Improving national cybersecurity

By Mark Lanterman

This past May, President Biden issued a document entitled “Executive Order on Improving the Nation’s Cybersecurity.”1 In light of the multiple recent large-scale cyber events—including the SolarWinds, Colonial Pipeline, and JBS Meats attacks—the order comes at a particularly critical time. How can our nation improve its cybersecurity posture and its response to incidents when they occur? How should agencies communicate with each other and share information? 

The order lays out a roadmap to achieve progress in several key areas. The federal government must:

  • adopt security best practices; 
  • advance toward zero trust architecture; 
  • accelerate movement to secure cloud services, including Software as a Service (SaaS), Infrastructure as a Service (IaaS), and Platform as a Service (PaaS); 
  • centralize and streamline access to cybersecurity data to drive analytics for identifying and managing cybersecurity risks; and  
  • invest in both technology and personnel to match these modernization goals.

Given the rapid evolution of the Internet of Things and the adoption of new technologies within the federal government and government agencies, standardizing incident response procedures and cybersecurity measures is critical. The recent ransomware attack on JBS meatpacking plants strongly demonstrates how cybercriminals can take advantage of vulnerabilities in IoT devices to target critical infrastructure.2 


The Biden order stresses the need for standardizing at numerous levels, including contractual requirements for third-party vendors, policies and procedures for cloud technology, and guidelines for enhancing software assessment and supply chain security. Standardization is a cornerstone of any strong cybersecurity program. In previous articles, I’ve discussed the often disjointed nature of organizational knowledge and procedures, especially in regard to new circumstances that affect security posture, such as cloud migrations and third-party vendor relationships. Standardization allows for better communication, response, and reporting capabilities, especially when faced with a large-scale breach. The order also emphasizes addressing weaknesses in software supply chain security and standardizing software testing and assessment requirements, a proactive measure in mitigating cyber risk.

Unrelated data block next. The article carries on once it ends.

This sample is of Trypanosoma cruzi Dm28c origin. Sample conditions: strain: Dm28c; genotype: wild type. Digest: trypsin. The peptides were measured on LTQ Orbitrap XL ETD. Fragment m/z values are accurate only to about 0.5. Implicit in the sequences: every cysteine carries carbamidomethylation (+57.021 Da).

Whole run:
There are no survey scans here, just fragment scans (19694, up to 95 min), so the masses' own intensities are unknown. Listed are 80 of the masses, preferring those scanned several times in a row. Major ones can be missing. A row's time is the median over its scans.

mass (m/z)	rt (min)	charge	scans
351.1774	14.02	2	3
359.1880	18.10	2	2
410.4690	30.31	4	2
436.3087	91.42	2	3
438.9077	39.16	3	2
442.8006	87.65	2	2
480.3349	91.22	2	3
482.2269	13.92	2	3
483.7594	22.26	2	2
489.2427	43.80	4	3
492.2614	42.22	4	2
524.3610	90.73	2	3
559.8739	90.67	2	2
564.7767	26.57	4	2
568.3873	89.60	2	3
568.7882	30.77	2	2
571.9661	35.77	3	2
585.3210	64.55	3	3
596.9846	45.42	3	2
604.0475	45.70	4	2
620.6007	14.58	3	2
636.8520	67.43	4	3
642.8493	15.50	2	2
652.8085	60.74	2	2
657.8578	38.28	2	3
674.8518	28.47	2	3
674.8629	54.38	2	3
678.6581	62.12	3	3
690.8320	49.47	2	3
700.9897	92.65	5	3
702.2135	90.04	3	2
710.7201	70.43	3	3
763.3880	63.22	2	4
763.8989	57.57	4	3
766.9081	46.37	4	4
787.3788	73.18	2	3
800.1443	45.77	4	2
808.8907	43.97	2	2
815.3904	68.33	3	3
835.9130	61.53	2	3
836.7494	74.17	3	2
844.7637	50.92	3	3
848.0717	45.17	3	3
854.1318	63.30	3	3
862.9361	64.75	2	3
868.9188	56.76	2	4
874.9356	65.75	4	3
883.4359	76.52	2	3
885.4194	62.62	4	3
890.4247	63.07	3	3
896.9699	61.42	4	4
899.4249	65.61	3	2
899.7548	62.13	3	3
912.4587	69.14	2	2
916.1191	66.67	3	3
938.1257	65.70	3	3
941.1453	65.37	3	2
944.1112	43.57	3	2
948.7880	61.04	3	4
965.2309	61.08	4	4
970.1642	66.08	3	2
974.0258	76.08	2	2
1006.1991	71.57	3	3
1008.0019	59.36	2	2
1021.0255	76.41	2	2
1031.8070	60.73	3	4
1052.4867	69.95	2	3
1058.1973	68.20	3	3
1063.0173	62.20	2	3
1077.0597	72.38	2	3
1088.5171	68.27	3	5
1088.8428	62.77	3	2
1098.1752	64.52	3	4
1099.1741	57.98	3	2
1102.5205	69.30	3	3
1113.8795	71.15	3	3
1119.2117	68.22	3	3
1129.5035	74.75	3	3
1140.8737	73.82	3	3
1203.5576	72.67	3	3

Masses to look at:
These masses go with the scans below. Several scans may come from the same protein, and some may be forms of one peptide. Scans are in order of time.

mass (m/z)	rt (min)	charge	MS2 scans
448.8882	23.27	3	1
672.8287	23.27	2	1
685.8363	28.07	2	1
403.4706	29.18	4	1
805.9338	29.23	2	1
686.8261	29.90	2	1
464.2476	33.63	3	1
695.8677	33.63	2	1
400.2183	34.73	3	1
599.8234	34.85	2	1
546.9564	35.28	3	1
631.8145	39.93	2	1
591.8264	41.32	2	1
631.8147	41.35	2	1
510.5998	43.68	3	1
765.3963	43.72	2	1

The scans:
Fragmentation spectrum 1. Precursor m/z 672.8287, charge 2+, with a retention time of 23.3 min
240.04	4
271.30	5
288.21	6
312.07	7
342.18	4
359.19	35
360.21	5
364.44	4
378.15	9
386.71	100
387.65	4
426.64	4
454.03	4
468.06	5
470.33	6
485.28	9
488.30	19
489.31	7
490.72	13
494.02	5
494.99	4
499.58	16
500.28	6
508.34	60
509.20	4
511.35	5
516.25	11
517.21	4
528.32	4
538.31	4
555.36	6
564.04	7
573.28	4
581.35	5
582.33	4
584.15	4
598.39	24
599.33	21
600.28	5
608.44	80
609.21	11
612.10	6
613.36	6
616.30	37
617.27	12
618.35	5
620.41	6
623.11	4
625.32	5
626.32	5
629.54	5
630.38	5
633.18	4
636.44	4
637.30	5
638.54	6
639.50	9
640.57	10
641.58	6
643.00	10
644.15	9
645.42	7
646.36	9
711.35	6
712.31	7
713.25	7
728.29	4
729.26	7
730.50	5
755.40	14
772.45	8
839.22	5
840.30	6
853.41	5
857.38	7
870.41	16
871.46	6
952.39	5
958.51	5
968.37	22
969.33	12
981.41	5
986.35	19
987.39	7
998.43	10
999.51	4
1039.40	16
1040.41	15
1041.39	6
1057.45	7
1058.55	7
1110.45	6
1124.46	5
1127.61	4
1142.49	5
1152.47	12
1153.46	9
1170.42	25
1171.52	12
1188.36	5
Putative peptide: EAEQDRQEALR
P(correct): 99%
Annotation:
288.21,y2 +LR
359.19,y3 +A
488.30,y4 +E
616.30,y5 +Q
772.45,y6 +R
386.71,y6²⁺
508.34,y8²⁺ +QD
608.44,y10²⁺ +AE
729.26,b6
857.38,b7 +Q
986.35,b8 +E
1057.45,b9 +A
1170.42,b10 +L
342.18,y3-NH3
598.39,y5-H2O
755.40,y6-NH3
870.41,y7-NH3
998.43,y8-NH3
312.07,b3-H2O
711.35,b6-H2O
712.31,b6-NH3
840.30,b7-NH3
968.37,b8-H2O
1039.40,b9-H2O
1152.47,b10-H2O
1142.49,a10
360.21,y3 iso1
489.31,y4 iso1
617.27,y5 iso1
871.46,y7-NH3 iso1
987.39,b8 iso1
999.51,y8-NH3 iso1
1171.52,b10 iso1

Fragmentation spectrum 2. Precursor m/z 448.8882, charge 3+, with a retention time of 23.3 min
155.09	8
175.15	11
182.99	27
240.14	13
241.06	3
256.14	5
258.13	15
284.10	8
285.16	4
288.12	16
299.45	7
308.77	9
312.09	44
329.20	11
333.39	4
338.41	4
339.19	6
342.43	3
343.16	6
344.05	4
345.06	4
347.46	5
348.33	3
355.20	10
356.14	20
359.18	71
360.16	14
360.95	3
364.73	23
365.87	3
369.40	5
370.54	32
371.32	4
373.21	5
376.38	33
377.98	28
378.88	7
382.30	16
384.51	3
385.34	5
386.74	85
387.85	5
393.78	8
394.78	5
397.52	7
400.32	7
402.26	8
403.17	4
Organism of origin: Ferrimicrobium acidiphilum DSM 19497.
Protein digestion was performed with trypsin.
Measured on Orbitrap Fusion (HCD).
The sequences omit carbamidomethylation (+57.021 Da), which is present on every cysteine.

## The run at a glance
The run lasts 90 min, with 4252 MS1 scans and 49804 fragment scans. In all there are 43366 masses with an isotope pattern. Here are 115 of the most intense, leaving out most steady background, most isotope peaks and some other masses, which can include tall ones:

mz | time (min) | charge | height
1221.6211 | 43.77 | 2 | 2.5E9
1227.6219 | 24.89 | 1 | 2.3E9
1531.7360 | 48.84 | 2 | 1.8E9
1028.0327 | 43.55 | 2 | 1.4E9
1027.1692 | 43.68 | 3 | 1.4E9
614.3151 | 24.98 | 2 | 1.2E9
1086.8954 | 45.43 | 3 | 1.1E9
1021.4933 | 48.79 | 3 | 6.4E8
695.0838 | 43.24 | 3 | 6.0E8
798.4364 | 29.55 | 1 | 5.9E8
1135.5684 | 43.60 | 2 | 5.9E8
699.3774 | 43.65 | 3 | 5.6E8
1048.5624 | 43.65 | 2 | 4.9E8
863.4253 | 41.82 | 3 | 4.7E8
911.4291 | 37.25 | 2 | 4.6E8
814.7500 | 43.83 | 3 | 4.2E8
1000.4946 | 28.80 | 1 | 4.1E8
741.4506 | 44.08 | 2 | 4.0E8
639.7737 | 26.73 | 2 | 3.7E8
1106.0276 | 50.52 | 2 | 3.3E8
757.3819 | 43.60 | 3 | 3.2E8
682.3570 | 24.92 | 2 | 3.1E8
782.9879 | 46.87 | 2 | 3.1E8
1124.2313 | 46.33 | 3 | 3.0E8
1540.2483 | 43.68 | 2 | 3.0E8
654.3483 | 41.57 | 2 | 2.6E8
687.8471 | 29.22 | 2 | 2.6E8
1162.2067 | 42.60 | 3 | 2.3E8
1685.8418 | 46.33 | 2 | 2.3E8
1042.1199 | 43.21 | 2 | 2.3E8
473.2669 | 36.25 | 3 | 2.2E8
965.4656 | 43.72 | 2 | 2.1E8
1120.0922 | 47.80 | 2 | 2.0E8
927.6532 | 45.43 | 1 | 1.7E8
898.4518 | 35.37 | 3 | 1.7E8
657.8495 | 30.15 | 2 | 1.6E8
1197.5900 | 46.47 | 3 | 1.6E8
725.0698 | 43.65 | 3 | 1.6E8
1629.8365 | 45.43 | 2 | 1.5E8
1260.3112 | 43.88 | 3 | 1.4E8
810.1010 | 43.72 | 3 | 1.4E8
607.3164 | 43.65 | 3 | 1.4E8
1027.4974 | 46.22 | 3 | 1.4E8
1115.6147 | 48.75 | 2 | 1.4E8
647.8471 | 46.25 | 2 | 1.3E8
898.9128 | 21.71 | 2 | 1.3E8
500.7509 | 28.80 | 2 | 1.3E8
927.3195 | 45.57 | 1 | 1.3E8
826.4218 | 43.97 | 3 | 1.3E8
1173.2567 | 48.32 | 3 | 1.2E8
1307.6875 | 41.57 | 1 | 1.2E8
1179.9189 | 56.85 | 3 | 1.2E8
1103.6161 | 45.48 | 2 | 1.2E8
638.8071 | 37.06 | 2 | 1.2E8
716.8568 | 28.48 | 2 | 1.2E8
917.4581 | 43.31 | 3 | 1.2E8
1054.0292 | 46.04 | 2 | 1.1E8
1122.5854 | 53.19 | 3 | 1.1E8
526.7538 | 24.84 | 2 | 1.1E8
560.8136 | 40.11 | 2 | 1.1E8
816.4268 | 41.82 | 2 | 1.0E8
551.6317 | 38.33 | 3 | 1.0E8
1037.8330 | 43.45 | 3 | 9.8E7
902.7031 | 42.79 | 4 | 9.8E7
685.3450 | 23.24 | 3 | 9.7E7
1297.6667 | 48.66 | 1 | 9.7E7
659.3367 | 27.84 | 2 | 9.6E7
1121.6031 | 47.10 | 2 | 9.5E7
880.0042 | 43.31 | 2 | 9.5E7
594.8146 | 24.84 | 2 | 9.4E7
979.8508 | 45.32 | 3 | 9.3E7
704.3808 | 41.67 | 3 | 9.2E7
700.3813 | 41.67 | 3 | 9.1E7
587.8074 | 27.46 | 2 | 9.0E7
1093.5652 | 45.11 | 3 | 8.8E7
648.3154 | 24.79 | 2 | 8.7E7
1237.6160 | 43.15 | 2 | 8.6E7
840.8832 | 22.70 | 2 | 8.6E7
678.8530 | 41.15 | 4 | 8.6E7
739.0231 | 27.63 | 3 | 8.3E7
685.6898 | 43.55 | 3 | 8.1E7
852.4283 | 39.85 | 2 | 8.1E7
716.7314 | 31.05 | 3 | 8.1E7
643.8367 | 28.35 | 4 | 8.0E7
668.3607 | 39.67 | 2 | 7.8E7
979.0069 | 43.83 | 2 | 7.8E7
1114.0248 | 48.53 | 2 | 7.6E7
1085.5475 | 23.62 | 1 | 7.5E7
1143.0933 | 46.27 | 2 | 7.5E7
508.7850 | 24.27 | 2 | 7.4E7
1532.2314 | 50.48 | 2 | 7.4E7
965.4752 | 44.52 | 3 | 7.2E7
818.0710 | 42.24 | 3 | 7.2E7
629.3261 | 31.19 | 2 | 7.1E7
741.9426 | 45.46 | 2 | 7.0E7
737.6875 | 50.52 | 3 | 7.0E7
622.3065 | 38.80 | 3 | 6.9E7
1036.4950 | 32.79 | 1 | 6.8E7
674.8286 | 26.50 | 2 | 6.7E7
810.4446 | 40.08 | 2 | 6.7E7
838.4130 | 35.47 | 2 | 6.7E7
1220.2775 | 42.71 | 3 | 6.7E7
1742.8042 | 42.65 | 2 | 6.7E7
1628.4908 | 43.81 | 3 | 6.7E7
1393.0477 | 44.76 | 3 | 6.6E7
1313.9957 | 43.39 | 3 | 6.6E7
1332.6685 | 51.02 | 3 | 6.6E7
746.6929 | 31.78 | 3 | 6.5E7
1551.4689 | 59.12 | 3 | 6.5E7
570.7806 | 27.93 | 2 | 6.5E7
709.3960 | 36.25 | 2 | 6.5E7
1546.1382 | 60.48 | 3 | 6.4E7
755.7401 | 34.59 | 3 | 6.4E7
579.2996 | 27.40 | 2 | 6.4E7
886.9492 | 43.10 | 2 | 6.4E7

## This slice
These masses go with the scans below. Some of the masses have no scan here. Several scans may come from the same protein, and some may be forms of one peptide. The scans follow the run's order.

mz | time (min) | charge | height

The order further calls for a standardized response and vulnerability playbook incorporating NIST standards, a move that highlights the government’s movement toward improving its proactive and reactive measures. Interpreting the lessons learned in cyber incidents and making them actionable requires a high degree of coordination and centralization across agencies. 

In addition to efforts to standardize, the order emphasizes the need to modernize cybersecurity measures as quickly as possible. Its timelines for compliance with critical cybersecurity measures include the implementation of multi-factor authentication and encryption requirements for data both at rest and in transit. 

The importance of these measures is underscored by the fact that they are mandatory, and written attestations are required for instances of non-compliance. Classifying and prioritizing data help in determining appropriate processing and storage measures and in establishing appropriate resource allocation. Moreover, the order stresses the need for improved network security and early threat detection. Increased visibility into potential threats and threat hunting activities will contribute to the government’s efforts to mitigate cyber risk and control cyber events when they occur.

Public/private collaboration

The order also highlights the importance of visibility and transparency in its cybersecurity measures. This effort extends beyond the government, however, to include the private sector: 

“The private sector must adapt to the continuously changing threat environment, ensure its products are built and operate securely, and partner with the Federal Government to foster a more secure cyberspace. In the end, the trust we place in our digital infrastructure should be proportional to how trustworthy and transparent that infrastructure is, and to the consequences we will incur if that trust is misplaced.”3 

The federal government’s commitment to increased visibility and partnership with the private sector is further illustrated by the order’s establishment of a Cyber Safety Review Board consisting of members from both the federal government and private entities. Information sharing between the federal government, the private sector, and vendors—as well as between agencies—is better enabled by removing barriers that would otherwise prohibit it as well as by taking steps to standardize cyber language. 

The Biden administration order signifies a bold step toward more effectively prioritizing cybersecurity in the United States. Through standardization, modernization, and increased transparency in cybersecurity measures, the nation will be in a better position to improve its cybersecurity posture and respond efficiently to attacks. 

MARK LANTERMAN is CTO of Computer Forensic Services. A former member of the U.S. Secret Service Electronic Crimes Taskforce, Mark has 28 years of security/forensic experience and has testified in over 2,000 matters. He is a member of the MN Lawyers Professional Responsibility Board.  



1 https://www.whitehouse.gov/briefing-room/presidential-actions/2021/05/12/executive-order-on-improving-the-nations-cybersecurity/ 

2 https://kstp.com/news/jbs-meatpacking-plants-return-to-business-after-massive-cyberattack/6129213/ 

3 Supra note 1.